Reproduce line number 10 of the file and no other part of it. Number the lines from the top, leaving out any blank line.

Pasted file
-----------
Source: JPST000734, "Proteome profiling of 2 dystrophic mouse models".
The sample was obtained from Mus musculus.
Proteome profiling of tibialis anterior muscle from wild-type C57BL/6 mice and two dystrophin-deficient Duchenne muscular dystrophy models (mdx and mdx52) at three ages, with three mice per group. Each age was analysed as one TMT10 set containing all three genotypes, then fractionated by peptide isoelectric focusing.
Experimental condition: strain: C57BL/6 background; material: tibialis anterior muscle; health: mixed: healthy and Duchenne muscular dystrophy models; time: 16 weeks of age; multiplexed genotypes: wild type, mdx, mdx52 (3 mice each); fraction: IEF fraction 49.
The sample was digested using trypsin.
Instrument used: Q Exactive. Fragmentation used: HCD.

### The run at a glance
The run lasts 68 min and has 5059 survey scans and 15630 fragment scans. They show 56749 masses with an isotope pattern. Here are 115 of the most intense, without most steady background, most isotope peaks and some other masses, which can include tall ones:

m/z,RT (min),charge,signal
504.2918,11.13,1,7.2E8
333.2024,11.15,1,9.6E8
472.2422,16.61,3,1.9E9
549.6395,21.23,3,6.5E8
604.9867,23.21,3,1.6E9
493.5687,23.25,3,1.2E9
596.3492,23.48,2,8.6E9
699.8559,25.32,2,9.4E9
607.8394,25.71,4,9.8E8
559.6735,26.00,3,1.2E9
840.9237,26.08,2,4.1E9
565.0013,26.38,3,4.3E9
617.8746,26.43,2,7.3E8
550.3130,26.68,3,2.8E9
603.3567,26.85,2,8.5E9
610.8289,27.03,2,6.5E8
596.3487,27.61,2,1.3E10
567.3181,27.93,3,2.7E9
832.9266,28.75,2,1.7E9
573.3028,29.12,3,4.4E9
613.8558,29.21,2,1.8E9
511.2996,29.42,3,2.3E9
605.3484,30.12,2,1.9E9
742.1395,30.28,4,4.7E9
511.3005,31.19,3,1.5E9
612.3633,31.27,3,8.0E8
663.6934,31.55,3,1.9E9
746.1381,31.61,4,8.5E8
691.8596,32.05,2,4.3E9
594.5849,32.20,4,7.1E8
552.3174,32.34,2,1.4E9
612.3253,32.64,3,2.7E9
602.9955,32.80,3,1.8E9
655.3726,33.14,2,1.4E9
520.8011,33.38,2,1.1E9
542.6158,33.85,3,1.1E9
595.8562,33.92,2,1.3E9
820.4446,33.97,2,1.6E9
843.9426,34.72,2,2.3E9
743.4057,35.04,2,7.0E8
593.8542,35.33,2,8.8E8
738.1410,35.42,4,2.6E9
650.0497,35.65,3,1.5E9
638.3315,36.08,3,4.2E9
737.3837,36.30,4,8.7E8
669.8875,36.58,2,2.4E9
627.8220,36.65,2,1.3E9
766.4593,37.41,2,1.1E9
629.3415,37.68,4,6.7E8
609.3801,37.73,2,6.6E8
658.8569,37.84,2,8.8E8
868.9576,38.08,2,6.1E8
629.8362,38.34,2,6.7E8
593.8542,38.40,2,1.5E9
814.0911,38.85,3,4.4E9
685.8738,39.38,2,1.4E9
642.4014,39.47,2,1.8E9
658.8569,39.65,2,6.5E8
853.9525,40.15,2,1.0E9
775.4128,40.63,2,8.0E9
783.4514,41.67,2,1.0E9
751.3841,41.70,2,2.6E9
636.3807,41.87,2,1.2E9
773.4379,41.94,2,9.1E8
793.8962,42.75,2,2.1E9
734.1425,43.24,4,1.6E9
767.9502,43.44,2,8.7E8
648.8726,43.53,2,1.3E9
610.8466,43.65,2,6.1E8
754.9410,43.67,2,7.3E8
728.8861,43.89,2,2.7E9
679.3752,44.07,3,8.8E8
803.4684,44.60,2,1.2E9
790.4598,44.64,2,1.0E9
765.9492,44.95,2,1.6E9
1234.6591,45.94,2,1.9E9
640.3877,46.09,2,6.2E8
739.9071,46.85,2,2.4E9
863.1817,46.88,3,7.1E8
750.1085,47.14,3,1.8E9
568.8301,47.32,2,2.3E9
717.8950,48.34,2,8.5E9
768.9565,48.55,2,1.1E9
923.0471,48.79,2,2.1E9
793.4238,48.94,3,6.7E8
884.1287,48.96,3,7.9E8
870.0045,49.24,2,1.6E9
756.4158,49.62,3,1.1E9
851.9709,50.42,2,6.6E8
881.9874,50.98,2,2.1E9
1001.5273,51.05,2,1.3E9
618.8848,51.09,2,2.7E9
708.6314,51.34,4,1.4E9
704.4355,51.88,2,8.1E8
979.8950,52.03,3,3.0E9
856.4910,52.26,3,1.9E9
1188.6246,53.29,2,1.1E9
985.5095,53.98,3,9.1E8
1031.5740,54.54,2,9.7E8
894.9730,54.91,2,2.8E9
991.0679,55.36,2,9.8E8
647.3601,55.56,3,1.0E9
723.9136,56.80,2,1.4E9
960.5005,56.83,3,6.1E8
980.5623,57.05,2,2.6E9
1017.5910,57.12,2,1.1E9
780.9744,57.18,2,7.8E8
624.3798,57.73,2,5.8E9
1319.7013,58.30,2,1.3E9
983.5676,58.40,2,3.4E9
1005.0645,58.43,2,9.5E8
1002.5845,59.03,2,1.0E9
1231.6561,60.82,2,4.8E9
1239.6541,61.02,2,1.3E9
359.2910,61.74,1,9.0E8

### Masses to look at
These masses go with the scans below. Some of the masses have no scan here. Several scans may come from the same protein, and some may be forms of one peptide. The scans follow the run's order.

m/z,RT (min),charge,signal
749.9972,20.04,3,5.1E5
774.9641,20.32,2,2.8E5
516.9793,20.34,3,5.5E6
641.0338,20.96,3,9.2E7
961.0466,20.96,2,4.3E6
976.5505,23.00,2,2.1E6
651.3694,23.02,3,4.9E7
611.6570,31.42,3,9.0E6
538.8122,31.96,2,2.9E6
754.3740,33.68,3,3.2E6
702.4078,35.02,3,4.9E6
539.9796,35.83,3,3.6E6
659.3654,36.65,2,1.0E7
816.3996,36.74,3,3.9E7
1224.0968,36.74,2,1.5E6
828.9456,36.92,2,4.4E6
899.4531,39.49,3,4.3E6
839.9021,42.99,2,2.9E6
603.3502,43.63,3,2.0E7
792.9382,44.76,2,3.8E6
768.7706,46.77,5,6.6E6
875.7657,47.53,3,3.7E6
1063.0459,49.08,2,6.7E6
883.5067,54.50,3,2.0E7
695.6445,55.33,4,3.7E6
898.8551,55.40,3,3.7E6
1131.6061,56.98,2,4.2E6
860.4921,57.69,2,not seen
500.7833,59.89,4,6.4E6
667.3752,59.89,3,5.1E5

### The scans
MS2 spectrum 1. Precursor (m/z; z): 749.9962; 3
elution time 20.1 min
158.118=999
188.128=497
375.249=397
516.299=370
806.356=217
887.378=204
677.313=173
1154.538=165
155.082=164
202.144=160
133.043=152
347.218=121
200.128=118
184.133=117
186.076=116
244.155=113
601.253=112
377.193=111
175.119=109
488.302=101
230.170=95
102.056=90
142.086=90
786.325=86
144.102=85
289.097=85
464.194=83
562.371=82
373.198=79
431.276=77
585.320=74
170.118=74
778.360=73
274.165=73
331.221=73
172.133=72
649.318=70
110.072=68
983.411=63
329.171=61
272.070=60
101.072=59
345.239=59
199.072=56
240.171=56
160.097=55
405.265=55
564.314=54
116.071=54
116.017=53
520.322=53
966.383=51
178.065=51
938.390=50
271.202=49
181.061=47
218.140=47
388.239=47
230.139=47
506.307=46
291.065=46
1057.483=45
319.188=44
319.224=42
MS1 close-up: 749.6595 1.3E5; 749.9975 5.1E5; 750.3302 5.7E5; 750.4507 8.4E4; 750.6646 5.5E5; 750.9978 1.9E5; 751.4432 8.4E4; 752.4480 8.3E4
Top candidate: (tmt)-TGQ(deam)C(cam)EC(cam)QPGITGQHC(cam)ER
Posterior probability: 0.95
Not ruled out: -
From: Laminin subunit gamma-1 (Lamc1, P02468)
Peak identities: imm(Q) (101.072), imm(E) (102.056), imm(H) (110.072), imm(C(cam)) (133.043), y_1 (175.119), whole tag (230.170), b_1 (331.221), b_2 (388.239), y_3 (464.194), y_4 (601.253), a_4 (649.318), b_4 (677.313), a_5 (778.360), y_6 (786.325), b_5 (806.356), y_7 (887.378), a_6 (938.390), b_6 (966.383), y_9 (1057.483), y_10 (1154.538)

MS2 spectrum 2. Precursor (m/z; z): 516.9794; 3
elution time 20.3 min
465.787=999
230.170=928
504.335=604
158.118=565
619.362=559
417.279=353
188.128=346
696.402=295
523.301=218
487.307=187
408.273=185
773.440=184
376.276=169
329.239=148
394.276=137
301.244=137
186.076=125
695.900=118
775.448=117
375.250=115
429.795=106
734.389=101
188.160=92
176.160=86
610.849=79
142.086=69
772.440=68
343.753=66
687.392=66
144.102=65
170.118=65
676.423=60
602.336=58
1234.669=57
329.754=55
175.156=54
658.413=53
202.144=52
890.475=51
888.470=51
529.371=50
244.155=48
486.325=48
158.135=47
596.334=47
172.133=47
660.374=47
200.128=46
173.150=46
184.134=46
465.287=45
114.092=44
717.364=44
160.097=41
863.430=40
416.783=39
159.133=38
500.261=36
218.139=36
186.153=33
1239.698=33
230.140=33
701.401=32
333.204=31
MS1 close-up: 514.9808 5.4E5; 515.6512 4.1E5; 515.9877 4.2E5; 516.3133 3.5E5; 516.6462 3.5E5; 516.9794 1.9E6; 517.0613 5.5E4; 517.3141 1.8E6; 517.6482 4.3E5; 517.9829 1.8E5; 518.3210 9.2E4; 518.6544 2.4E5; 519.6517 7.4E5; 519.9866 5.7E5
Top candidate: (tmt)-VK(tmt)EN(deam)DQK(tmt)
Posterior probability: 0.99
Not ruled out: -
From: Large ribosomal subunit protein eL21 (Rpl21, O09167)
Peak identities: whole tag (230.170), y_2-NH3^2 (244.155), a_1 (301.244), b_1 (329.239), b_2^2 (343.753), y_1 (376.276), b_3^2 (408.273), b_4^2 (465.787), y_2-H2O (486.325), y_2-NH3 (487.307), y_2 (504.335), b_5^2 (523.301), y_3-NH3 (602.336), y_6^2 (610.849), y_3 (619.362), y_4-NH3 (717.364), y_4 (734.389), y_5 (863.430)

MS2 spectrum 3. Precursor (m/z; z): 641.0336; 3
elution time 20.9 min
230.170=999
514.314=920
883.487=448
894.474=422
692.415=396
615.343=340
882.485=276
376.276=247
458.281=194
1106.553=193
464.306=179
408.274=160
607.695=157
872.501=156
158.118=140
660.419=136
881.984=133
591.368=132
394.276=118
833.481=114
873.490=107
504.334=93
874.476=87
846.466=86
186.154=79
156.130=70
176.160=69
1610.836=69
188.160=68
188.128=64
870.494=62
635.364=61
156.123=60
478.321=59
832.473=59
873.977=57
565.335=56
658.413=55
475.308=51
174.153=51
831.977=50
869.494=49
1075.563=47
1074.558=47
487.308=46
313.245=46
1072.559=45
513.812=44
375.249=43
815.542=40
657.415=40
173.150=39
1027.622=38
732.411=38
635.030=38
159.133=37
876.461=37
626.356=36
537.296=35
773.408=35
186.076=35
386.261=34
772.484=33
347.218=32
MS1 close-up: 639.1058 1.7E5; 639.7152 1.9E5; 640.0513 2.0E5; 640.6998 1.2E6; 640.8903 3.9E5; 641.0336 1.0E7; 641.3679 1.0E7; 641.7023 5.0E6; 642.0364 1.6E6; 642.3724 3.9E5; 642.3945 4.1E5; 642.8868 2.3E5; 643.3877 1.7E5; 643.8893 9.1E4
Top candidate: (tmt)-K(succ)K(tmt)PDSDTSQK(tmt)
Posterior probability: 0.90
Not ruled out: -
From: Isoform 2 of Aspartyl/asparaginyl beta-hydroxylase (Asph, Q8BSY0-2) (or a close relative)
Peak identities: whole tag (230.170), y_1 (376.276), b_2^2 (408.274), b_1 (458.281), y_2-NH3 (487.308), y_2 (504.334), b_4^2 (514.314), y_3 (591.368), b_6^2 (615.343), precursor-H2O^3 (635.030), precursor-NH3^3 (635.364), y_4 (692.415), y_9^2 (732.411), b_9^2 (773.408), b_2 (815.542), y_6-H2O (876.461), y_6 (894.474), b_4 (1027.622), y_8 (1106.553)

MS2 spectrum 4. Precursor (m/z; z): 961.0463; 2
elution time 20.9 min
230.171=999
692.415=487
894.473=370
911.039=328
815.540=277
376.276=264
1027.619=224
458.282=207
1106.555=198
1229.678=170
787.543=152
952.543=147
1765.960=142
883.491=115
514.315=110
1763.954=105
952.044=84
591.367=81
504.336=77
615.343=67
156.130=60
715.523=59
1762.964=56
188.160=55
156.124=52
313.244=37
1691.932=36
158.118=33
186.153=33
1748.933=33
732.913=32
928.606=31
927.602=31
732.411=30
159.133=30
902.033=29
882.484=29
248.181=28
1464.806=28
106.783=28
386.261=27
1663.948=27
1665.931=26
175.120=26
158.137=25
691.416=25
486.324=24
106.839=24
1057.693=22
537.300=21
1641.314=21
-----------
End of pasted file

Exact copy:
504.2918,11.13,1,7.2E8